Money Doesn’t Buy Happiness… But I know What Does
Every day, I interact with people from all over the wealth and income spectrum.
Money does impact happiness… up to a point.
We’ve all heard about various studies that observe the happiness of people at different income levels. Certainly, once someone’s basic needs are met, money has a diminishing value. If you give $1,000 to someone who is barely making ends meet and can’t pay their mortgage that month, they are going to be ecstatic. If you give $1,000 to someone with no debt and earning $200,000 a year, they will be… moderately pleased perhaps.
When I say that money doesn’t buy happiness, it is because of my personal observations of the families I speak with.
When I see UNHAPPY families, they tend to have these financial traits in common:
1. They don’t talk about money.
I can tell when a couple has not discussed their financial situation together. I will ask them questions like, “About how much do you spend a month?” or “Describe the lifestyle you want in retirement.” I can tell when their spouse is just as surprised as I am to hear the answer.
This can make partners feel distant or even opposed. To work together you have to talk together.
(FYI I think talking about money should be wayyy more normal – I talk more about this concept here)
2. Their spending doesn’t support their values.
If a family is wasting their money on things they really don’t care about… they know it. And it brings about feelings of shame, regret, and frustration. Finger pointing to wasted dollars begins to ensue.
Spend your money. Really – please, I insist you do. But your spending needs to be directed towards things you actually value.
3. They don’t have a plan.
Uncertainty breeds fear. I’ve seen people with large incomes stash away tons of money into their retirement plans, but to what end? They don’t know when they can stop, so they face the same insecurities that someone with a low income feels.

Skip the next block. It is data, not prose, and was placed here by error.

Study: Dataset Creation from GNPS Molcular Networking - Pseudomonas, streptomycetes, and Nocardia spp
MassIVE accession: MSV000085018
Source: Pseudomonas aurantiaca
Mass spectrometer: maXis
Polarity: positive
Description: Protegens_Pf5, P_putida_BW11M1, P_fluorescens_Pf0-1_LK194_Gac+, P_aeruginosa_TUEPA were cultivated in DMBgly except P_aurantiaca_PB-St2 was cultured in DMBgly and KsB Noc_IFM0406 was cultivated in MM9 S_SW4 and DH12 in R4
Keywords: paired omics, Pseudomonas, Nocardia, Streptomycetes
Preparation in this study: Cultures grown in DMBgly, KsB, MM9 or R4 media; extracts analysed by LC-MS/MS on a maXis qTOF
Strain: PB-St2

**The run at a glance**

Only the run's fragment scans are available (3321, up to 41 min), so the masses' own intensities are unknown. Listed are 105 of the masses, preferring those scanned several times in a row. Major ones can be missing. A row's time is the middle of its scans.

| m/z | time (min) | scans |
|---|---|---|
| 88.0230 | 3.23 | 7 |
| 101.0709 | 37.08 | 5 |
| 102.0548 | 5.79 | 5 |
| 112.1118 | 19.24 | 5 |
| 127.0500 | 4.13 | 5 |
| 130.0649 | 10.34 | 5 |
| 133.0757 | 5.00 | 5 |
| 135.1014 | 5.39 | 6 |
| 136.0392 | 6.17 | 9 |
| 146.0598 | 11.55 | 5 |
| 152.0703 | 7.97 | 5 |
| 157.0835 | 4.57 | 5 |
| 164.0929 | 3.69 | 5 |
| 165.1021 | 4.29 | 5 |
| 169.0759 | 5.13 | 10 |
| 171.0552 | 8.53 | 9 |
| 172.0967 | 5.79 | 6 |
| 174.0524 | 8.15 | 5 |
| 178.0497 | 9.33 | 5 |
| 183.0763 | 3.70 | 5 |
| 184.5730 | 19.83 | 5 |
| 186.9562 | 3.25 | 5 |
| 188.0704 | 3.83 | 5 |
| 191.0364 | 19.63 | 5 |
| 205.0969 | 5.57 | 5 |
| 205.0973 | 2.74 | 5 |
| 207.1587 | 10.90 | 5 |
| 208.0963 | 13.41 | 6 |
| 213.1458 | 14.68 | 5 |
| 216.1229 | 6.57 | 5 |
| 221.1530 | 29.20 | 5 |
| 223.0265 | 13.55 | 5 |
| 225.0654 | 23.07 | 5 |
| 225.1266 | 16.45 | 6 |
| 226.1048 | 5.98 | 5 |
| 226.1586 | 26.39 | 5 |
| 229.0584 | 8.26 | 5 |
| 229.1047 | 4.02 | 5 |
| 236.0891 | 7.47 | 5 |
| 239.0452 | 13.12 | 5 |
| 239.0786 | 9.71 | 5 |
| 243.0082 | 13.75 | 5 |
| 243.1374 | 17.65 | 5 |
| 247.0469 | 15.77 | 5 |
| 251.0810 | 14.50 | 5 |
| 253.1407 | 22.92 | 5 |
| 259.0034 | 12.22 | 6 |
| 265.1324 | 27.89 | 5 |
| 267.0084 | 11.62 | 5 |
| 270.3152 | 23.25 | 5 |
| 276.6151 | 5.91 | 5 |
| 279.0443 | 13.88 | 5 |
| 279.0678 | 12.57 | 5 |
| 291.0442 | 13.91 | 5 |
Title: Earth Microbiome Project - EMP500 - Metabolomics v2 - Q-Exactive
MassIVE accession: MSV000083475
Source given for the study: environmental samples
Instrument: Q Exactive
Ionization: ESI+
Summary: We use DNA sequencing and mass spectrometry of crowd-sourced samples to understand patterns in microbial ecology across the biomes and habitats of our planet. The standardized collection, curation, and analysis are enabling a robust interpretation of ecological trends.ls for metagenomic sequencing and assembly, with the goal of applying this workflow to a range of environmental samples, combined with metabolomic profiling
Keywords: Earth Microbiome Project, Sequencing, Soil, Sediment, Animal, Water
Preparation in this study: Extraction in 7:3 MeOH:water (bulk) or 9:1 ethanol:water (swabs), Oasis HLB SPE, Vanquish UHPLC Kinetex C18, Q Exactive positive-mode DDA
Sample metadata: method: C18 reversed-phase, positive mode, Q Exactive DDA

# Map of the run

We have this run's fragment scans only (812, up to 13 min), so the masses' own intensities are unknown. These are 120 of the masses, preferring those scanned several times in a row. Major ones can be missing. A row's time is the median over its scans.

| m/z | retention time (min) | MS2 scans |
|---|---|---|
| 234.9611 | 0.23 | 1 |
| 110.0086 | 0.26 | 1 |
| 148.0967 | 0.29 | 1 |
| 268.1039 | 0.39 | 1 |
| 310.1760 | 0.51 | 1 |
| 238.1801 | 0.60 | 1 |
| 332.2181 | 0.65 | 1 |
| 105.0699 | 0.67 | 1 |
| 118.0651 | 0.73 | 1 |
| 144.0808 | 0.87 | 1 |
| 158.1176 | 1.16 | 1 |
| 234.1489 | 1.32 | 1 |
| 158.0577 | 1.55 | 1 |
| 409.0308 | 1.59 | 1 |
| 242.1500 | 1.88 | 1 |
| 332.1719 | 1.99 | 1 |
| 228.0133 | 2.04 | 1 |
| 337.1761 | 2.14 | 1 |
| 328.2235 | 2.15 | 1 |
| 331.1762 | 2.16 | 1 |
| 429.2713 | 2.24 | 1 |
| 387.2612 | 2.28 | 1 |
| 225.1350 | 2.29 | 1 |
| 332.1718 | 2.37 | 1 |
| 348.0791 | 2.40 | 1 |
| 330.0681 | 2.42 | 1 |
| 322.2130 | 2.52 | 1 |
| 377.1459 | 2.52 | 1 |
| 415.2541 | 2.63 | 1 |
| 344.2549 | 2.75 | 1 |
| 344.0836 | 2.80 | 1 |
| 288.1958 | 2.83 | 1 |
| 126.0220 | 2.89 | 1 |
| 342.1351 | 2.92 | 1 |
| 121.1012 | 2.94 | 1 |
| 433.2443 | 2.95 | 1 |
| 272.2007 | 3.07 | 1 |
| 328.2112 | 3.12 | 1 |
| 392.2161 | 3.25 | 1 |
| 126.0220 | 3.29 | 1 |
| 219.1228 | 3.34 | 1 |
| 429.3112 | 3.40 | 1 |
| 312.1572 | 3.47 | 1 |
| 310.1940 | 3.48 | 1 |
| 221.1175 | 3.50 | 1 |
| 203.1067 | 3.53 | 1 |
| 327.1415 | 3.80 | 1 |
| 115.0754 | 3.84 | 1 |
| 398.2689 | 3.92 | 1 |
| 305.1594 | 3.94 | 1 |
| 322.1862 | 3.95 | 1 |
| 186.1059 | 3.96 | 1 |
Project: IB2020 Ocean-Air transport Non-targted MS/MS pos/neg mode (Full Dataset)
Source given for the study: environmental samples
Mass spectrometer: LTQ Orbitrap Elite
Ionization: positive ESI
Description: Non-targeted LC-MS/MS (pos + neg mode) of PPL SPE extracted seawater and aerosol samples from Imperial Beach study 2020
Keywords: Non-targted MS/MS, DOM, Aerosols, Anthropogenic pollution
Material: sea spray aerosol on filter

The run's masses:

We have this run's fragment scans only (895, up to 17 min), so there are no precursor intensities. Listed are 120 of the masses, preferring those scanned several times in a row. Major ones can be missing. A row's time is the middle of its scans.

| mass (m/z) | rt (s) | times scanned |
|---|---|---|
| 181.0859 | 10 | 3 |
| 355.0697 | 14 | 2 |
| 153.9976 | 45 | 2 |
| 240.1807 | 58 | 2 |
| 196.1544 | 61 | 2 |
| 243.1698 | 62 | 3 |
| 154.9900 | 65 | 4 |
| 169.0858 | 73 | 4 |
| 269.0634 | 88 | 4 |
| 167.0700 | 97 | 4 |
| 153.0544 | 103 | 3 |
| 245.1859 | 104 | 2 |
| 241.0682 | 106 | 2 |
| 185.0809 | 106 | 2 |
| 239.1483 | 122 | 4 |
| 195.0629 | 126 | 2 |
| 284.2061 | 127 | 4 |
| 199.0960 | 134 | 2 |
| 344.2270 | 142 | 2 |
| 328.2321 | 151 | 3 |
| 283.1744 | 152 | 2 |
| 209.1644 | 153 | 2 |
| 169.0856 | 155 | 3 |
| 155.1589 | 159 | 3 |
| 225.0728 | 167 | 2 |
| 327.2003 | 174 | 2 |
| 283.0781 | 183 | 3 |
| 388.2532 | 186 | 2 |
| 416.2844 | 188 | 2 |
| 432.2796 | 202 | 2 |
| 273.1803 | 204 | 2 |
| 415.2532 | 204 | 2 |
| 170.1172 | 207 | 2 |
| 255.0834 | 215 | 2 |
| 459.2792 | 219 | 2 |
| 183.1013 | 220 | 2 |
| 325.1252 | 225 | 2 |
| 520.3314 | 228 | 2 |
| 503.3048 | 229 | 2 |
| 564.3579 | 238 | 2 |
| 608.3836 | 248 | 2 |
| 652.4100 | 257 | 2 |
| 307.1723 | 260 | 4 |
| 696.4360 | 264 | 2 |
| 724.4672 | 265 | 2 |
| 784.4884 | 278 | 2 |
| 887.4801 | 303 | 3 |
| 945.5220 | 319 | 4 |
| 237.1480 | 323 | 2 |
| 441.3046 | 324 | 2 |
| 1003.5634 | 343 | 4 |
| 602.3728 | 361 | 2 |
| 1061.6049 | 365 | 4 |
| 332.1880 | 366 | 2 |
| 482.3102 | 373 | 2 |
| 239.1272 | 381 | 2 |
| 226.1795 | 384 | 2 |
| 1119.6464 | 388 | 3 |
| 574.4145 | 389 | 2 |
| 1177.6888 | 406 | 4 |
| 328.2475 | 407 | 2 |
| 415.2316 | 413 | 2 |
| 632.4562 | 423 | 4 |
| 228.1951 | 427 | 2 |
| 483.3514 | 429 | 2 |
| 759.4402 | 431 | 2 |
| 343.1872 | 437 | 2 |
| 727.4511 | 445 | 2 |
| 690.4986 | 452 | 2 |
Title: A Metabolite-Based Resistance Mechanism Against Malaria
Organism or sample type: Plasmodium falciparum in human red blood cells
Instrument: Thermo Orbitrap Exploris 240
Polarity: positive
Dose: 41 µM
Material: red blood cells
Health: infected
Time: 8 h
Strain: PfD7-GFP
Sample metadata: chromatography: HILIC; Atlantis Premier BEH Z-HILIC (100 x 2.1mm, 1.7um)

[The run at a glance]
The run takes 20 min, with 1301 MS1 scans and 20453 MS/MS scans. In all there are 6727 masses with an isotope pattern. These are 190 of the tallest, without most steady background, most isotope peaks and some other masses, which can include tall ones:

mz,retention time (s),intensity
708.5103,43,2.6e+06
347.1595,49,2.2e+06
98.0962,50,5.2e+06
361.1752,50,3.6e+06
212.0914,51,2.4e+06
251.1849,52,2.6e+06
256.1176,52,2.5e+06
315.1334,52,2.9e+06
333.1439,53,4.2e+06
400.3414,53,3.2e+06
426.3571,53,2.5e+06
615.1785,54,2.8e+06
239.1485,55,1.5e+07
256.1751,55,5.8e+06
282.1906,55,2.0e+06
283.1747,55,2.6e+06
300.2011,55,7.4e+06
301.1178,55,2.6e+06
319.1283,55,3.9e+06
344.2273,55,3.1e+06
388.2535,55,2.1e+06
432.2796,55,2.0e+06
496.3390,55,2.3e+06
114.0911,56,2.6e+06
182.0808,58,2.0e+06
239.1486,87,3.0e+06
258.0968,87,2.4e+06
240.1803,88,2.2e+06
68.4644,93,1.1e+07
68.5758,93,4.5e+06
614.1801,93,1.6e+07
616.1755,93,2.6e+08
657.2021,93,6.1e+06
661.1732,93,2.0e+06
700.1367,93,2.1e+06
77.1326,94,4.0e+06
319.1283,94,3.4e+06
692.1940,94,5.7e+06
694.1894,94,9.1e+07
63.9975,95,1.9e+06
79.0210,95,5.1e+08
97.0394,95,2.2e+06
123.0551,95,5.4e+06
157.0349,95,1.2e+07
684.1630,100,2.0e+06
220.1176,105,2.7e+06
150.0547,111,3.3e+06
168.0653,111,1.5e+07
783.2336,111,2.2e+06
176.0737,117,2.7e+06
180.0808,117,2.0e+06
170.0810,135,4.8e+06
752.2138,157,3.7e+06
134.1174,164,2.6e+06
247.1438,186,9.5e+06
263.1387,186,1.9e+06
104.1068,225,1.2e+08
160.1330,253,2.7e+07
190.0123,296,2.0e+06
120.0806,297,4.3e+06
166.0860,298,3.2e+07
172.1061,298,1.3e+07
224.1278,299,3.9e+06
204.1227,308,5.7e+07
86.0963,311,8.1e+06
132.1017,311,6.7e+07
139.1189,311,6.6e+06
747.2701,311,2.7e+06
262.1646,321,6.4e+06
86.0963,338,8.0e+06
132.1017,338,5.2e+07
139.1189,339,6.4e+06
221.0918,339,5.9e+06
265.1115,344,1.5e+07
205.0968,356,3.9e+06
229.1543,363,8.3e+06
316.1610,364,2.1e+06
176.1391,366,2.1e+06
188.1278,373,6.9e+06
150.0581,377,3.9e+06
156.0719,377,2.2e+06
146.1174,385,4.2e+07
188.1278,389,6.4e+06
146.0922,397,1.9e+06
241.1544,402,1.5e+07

Having a well formulated plan with an advisor removes the question of, “Am I doing enough?”
When I see HAPPY families, they tend to have these financial traits in common:
1. Their money is not part of their identity.
I love it when I see a family who is sticking to their plan and saving automatically to their investment accounts as we agreed. And then – they let the plan just… be. They don’t check their portfolio daily. They don’t obsess over their returns. They do what they are supposed to do (save regularly) and don’t worry about the things they can’t control.
Their money is healthfully detached from their self-worth and identity.
2. They are content.
These families appreciate the work their advisor does for them. They appreciate their home, their car, their jobs… they are not always looking for what’s next. They aren’t asking what does their neighbor have? How early did their cousin retire? They simply enjoy the present moments because those are all that is guaranteed.
3. They have good relationships with their kids.
This one might seem a bit out of left field, as it’s not really about money. However, this characteristic has been such a defining factor for many of my clients’ happiness.
My happy clients have set a financial plan in action early and revisited it as necessary, so they can focus on their families. That is their real investment, and what I feel is one of the biggest determinants of their future joy.
Everyone is going to experience joy in different ways and from different things. I just don’t want ANYONE to think, “I’ll be happy when….”
… I have $50,000 more saved.
… I can retire at 55.
… I get my next raise.
I just know – I KNOW – you will get to those milestones but happiness with allude you unless you invest outside of your portfolio and into yourself and those around you.